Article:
Altice has moved to dismiss. Pointing to the survival clause in the Merger Agreement, Altice contends that the commitment to honor the News12 business plan was expressly not among the covenants that survived the closing of the Merger. It also argues the Dolan family are not parties to, or third-party beneficiaries of, the Merger Agreement and, thus, lack standing to seek specific performance of that contract. The Dolan family counter that, notwithstanding the Merger Agreement's survival clause, the covenant at issue, by its terms, extends beyond closing to "at least the end of plan year 2020[.]" They also maintain they are either parties to the Merger Agreement, even though not identified as such, or third-party beneficiaries, even though the Merger Agreement expressly disclaims the existence of third-party beneficiaries. According to the Dolan family, if they are not deemed parties to or third-party beneficiaries of the Merger Agreement, then there will be no one to enforce Section 6.4, a provision included in the Merger Agreement expressly for their benefit. In reply, Altice acknowledges that its construction of the Merger Agreement would reduce Section 6.4 to an aspirational, albeit unenforceable, expression of then-present intent. To the extent the Dolan family thought they had obtained more, they negotiated a "bad deal."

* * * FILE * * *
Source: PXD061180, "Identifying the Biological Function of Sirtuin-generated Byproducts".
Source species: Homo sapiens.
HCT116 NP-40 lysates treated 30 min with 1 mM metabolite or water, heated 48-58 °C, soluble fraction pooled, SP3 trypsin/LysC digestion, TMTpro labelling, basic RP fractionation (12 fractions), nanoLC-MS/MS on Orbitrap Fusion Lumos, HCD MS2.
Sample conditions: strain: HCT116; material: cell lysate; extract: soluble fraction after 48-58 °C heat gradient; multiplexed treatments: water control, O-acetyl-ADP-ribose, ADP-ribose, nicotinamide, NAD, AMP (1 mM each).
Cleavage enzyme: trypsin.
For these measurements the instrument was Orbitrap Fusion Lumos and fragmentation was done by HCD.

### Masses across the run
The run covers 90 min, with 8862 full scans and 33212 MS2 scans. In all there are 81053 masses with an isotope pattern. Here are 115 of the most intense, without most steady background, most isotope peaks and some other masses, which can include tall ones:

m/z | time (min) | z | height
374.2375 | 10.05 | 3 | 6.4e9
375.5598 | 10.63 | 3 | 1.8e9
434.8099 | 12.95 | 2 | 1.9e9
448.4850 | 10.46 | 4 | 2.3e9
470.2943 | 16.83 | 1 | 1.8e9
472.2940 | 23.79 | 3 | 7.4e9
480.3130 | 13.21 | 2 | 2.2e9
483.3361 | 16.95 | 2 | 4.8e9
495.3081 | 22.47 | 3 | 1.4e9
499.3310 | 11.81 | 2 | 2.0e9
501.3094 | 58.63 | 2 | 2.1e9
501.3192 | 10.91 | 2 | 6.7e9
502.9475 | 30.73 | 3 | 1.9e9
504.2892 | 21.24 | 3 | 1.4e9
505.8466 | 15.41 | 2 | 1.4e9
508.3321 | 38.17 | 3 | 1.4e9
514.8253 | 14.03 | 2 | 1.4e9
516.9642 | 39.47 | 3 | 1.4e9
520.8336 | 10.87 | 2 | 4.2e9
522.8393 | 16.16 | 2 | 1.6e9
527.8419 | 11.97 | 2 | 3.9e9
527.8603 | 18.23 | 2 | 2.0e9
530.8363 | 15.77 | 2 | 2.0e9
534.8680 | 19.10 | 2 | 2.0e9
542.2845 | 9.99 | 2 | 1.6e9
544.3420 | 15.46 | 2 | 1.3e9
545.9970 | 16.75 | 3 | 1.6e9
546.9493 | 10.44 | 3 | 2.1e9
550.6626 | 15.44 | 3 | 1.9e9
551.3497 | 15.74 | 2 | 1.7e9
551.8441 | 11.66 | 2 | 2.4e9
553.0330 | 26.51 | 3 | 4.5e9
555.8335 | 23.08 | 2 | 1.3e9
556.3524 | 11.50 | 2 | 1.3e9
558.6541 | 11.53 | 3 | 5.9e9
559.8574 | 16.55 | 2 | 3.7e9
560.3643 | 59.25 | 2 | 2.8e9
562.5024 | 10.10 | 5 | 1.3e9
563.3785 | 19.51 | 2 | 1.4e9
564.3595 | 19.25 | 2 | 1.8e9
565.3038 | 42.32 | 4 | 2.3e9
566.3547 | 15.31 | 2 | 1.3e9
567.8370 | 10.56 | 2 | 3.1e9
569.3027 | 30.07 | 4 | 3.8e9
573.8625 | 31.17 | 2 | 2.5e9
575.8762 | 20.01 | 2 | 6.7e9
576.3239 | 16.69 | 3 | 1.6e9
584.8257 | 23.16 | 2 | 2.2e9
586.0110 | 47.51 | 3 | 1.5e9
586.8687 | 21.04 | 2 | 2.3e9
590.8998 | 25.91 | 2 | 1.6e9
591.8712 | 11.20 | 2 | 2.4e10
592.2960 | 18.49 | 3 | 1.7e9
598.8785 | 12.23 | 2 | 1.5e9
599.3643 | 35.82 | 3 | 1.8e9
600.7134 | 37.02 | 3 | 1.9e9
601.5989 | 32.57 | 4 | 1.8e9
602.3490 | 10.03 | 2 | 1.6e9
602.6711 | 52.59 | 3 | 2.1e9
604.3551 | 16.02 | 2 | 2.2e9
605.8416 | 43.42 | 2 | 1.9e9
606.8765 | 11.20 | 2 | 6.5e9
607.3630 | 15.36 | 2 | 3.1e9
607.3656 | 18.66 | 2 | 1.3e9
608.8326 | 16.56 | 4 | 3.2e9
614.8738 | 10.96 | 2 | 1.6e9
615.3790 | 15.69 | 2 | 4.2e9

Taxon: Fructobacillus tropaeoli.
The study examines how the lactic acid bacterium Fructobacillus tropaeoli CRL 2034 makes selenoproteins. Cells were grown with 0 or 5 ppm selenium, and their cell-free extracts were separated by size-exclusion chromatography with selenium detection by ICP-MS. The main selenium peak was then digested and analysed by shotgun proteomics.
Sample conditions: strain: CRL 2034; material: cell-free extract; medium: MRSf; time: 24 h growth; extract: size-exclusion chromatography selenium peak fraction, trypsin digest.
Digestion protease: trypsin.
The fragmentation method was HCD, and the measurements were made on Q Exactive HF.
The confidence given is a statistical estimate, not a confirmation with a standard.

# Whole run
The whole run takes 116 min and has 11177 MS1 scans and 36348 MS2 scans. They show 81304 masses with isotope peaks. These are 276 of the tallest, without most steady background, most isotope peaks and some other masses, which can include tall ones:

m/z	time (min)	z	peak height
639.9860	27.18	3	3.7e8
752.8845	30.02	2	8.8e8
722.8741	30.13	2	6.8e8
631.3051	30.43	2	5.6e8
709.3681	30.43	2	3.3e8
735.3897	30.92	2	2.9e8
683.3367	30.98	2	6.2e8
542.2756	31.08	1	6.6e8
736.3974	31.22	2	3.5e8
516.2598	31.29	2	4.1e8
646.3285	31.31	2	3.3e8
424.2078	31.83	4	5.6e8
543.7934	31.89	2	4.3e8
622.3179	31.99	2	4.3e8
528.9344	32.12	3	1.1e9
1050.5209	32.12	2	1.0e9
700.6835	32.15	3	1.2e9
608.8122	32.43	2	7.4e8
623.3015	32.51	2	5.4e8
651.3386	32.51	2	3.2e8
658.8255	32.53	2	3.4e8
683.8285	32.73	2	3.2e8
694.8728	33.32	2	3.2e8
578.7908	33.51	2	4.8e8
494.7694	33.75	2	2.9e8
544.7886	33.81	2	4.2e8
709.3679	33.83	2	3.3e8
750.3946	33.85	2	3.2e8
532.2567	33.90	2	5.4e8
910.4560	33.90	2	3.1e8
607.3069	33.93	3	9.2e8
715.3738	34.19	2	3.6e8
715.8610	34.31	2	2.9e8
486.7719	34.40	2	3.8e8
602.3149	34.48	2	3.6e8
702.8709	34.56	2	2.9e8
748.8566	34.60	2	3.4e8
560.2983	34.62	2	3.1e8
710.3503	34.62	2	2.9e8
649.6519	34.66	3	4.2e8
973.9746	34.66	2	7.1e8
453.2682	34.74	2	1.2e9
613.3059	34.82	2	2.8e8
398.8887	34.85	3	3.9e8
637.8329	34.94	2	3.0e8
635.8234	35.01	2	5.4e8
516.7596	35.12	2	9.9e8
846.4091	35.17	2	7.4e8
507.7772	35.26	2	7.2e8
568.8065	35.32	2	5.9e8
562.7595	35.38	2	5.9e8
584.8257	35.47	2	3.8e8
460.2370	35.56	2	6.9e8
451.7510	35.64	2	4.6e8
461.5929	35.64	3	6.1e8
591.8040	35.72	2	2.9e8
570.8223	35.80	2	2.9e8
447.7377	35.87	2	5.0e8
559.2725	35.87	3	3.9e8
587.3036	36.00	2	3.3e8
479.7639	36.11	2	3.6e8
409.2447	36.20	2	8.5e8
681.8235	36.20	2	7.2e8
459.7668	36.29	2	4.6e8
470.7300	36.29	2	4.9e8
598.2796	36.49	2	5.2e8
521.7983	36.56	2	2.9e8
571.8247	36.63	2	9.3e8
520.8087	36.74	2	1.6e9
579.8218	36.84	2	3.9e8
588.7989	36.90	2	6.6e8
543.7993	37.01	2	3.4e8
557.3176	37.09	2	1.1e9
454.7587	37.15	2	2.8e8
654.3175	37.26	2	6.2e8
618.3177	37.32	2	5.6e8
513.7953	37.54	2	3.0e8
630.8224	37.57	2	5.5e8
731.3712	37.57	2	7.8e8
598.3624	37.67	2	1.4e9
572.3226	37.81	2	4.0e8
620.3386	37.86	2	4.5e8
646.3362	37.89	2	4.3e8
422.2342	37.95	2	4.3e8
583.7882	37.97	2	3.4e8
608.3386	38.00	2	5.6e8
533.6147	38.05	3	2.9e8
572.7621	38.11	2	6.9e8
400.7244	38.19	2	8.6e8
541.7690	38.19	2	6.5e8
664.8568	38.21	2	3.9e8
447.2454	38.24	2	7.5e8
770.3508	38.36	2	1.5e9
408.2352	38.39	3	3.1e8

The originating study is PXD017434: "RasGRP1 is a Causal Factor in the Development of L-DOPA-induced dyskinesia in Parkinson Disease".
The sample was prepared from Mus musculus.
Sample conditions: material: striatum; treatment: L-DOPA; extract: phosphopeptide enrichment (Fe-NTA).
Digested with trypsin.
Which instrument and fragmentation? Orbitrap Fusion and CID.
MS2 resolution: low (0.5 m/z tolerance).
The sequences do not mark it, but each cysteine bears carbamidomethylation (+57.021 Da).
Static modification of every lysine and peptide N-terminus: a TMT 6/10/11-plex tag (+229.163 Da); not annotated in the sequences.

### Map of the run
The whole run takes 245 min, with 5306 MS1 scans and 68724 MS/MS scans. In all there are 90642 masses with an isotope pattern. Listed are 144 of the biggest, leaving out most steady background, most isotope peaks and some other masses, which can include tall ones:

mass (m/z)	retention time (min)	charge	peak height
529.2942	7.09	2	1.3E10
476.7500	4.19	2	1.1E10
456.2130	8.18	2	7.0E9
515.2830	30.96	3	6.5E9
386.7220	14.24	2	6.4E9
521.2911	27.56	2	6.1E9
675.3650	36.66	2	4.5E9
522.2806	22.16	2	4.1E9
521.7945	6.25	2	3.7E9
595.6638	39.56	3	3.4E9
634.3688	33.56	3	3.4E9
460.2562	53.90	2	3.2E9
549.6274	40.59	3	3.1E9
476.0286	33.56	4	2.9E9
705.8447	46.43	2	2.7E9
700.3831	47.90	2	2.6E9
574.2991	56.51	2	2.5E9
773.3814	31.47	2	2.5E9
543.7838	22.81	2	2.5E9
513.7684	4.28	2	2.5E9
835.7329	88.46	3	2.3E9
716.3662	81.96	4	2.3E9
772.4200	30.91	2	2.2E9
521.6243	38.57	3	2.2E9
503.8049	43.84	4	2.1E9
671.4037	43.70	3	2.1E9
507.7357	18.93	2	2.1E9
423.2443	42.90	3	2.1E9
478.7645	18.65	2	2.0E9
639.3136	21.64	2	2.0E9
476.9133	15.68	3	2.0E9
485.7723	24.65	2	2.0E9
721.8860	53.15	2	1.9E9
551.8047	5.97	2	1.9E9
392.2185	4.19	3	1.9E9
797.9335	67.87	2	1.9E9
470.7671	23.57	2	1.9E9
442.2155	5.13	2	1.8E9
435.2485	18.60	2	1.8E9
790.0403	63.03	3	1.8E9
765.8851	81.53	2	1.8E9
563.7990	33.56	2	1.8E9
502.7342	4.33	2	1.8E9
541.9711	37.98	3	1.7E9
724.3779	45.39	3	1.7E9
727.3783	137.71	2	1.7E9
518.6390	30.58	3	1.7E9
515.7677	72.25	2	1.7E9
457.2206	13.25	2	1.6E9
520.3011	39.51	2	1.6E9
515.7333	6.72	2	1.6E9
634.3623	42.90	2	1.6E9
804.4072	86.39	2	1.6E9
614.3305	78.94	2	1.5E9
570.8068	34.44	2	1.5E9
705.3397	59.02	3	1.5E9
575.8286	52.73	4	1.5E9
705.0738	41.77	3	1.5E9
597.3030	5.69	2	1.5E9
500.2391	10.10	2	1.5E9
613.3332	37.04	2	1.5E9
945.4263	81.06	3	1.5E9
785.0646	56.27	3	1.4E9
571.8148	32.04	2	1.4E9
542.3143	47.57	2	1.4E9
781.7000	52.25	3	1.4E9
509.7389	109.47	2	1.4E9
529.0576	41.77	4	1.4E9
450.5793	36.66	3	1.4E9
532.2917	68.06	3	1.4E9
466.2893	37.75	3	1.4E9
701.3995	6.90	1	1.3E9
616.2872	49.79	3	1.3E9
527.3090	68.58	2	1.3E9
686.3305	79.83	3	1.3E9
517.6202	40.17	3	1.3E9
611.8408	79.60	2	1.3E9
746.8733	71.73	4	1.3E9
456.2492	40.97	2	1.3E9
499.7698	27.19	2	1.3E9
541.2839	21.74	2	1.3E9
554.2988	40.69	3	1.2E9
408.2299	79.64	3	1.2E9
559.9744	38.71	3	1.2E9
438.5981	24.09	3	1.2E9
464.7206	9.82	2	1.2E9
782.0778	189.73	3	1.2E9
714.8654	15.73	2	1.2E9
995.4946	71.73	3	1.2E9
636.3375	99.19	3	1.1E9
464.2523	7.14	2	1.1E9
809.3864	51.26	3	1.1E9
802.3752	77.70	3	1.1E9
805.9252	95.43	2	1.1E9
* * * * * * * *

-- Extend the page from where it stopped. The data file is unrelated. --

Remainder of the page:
In this Memorandum Opinion, I find that the contested clauses of the Merger Agreement, when read together, are ambiguous. On the one hand, there are provisions within the Merger Agreement that, by operation, would render Section 6.4 unenforceable. The survival clause does not reference Section 6.4, which suggests the clause did not survive the closing of the Merger. The Merger Agreement also states that there are no third-party beneficiaries. On the other hand, Section 6.4 expressly contemplates that Altice will have performance obligations that extend well beyond closing. And, by its terms, Section 6.4 is clear that the beneficiaries of Altice's commitment to operate News12 according to the News12 business plan are not parties to the Merger Agreement and, therefore, could only enforce that commitment as third-party beneficiaries. Before determining that Section 6.4 is, as Altice maintains, nothing more than nugatory placation, it is, in my view, appropriate to receive parol evidence to discern if that was the parties' intent.[1]